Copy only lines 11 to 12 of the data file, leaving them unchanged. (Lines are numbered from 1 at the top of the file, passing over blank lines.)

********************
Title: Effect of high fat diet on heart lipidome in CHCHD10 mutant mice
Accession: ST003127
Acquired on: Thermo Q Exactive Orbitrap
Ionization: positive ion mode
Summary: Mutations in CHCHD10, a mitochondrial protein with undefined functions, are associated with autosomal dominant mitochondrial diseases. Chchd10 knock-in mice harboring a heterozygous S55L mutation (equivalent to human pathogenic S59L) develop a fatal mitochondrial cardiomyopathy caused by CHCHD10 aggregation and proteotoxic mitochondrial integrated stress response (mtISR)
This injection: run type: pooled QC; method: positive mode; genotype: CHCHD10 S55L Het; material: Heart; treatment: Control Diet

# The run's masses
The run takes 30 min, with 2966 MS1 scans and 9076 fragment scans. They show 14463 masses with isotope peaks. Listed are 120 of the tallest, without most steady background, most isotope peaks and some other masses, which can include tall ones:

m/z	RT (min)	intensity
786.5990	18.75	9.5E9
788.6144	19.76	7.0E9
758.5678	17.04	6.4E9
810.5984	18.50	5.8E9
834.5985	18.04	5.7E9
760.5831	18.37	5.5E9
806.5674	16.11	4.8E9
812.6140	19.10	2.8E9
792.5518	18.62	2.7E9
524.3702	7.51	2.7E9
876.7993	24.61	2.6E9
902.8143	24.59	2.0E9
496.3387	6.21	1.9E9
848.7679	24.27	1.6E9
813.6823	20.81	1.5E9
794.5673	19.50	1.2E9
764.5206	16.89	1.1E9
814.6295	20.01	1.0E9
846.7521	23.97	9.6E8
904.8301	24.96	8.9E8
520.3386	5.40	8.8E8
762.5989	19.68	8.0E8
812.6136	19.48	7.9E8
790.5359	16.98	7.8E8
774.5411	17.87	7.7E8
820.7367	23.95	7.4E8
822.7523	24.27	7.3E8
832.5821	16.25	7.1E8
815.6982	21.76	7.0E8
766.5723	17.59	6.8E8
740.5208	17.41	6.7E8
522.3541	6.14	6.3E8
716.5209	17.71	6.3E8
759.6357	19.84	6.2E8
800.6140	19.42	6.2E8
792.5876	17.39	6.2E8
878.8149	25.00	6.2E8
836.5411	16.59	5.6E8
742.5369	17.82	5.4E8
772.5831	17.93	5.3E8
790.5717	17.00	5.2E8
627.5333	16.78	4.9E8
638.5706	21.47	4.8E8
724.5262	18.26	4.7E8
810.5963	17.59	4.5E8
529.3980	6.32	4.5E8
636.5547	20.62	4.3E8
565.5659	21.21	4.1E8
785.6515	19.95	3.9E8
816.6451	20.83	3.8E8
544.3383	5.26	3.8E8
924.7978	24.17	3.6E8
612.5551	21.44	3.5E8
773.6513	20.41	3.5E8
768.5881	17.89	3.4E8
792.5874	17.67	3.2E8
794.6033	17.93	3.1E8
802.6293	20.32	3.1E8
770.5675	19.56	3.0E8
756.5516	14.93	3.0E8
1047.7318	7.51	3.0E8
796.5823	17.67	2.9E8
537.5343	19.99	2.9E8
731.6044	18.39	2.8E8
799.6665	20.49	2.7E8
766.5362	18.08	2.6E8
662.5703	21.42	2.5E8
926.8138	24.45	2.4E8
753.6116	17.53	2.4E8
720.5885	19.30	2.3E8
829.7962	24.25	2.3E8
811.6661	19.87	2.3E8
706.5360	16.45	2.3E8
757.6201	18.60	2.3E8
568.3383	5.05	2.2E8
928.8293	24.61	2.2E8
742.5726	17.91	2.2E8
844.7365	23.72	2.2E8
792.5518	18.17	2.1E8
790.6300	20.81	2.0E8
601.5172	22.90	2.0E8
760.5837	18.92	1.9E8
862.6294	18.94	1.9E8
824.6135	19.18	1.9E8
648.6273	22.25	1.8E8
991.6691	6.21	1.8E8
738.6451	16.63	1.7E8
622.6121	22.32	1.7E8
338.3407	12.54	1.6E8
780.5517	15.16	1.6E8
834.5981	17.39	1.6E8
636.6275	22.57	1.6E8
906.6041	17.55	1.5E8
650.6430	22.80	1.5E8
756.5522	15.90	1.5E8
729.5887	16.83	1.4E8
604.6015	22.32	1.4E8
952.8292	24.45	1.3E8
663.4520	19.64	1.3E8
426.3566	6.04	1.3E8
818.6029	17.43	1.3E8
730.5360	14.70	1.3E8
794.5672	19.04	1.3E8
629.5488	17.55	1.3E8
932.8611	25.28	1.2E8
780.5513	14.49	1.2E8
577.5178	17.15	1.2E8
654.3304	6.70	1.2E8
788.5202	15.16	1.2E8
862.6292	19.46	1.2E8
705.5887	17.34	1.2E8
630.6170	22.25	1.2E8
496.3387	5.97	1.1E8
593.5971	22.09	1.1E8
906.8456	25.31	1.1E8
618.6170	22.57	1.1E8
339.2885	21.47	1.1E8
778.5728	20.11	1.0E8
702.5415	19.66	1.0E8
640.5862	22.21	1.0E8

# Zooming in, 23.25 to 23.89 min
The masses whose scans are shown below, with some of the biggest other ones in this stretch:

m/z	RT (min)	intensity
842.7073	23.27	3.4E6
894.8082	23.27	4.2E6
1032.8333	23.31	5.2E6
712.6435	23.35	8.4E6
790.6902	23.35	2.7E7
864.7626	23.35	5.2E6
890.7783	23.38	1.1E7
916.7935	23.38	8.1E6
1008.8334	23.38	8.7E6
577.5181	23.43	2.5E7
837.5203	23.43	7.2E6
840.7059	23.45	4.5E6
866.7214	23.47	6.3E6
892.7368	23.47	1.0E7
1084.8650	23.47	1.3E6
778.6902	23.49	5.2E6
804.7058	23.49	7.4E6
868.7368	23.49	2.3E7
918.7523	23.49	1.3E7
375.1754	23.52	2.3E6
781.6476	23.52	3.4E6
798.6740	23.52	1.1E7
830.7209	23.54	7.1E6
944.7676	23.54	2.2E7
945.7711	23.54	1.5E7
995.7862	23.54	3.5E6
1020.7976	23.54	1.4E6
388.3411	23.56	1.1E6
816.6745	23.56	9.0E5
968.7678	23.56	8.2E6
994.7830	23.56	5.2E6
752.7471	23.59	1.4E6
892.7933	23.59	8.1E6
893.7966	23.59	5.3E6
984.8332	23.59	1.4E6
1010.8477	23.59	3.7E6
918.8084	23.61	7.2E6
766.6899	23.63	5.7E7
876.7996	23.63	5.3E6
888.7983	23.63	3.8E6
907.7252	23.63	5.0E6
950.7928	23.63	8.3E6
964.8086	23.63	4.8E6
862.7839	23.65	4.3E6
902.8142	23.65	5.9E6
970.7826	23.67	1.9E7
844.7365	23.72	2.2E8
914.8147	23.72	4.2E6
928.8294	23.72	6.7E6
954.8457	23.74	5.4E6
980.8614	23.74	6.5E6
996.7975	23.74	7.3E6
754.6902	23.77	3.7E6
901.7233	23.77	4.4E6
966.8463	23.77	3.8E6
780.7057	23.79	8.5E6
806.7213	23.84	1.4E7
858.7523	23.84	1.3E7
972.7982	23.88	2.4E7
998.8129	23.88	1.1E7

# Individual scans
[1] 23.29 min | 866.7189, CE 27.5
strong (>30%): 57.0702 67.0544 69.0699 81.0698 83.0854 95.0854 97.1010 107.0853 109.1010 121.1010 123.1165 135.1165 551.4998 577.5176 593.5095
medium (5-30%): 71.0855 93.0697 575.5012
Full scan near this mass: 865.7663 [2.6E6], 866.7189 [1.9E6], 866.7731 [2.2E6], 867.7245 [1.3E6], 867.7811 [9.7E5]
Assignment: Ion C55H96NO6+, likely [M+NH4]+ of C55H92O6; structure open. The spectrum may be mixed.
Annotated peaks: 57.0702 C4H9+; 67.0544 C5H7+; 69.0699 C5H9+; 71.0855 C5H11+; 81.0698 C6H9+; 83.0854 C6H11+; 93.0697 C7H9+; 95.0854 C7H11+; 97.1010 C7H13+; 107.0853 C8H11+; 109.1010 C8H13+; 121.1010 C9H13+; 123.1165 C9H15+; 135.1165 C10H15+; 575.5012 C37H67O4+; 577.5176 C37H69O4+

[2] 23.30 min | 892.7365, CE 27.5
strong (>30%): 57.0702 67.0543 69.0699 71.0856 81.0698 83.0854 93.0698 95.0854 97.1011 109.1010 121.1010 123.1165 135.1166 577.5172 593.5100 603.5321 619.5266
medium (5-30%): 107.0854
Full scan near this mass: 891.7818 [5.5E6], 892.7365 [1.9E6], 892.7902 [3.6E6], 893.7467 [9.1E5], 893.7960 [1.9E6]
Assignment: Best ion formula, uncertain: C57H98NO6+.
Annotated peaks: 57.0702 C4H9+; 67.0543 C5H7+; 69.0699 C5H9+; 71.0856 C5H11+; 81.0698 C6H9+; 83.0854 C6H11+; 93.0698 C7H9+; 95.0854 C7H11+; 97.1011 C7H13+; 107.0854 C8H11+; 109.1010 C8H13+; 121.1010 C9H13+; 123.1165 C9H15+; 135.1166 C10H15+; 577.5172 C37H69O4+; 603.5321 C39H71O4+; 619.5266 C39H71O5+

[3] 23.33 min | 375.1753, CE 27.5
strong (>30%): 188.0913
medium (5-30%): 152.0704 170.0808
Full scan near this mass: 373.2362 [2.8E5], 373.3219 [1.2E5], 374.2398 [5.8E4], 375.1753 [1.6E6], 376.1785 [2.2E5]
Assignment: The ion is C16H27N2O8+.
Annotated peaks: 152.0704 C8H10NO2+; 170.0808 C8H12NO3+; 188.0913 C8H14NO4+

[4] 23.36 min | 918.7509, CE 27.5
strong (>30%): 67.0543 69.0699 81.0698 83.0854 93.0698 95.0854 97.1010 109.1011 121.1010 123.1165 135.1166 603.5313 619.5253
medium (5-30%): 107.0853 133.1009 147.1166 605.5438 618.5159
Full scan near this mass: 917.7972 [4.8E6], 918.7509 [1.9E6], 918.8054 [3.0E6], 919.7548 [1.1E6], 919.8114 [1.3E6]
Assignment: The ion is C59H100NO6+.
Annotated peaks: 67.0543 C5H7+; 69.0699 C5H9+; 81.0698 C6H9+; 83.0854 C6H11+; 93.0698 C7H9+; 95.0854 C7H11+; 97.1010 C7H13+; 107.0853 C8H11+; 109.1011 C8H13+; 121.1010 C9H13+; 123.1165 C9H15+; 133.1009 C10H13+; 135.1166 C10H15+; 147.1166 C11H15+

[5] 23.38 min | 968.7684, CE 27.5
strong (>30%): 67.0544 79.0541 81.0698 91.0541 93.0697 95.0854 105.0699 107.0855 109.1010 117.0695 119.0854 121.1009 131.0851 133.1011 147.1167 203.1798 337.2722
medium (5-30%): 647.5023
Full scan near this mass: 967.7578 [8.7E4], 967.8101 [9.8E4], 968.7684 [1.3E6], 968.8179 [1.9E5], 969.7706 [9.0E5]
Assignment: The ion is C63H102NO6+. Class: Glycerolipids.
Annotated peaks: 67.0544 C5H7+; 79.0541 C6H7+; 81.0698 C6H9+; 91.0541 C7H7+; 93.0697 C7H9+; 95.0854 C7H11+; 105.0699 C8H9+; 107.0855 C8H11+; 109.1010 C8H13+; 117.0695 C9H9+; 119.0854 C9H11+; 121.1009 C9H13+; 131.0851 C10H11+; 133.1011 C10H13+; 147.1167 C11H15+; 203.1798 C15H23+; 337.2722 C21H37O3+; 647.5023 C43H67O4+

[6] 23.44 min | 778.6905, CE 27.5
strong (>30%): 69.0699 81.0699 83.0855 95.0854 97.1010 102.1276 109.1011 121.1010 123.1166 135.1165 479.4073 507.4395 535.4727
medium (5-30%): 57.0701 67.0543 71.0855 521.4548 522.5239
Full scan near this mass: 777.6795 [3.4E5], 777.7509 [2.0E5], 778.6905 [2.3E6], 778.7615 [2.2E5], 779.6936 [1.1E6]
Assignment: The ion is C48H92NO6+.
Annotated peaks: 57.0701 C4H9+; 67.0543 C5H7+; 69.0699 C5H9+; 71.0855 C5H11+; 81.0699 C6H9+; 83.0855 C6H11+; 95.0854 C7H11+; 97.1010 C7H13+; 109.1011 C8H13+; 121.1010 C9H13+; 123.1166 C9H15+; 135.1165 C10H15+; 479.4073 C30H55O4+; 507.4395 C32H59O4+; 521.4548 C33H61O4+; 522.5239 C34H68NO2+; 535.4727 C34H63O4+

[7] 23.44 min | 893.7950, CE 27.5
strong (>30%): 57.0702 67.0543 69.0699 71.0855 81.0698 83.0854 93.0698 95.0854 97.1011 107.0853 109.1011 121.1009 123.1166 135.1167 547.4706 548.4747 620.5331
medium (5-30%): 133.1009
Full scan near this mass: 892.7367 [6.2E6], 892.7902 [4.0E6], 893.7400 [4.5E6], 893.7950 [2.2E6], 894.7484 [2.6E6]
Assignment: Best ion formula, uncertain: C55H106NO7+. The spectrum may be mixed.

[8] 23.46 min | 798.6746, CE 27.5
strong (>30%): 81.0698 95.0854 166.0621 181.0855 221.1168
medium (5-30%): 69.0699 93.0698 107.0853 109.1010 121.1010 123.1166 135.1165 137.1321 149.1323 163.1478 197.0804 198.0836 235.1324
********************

788.6144	19.76	7.0E9
758.5678	17.04	6.4E9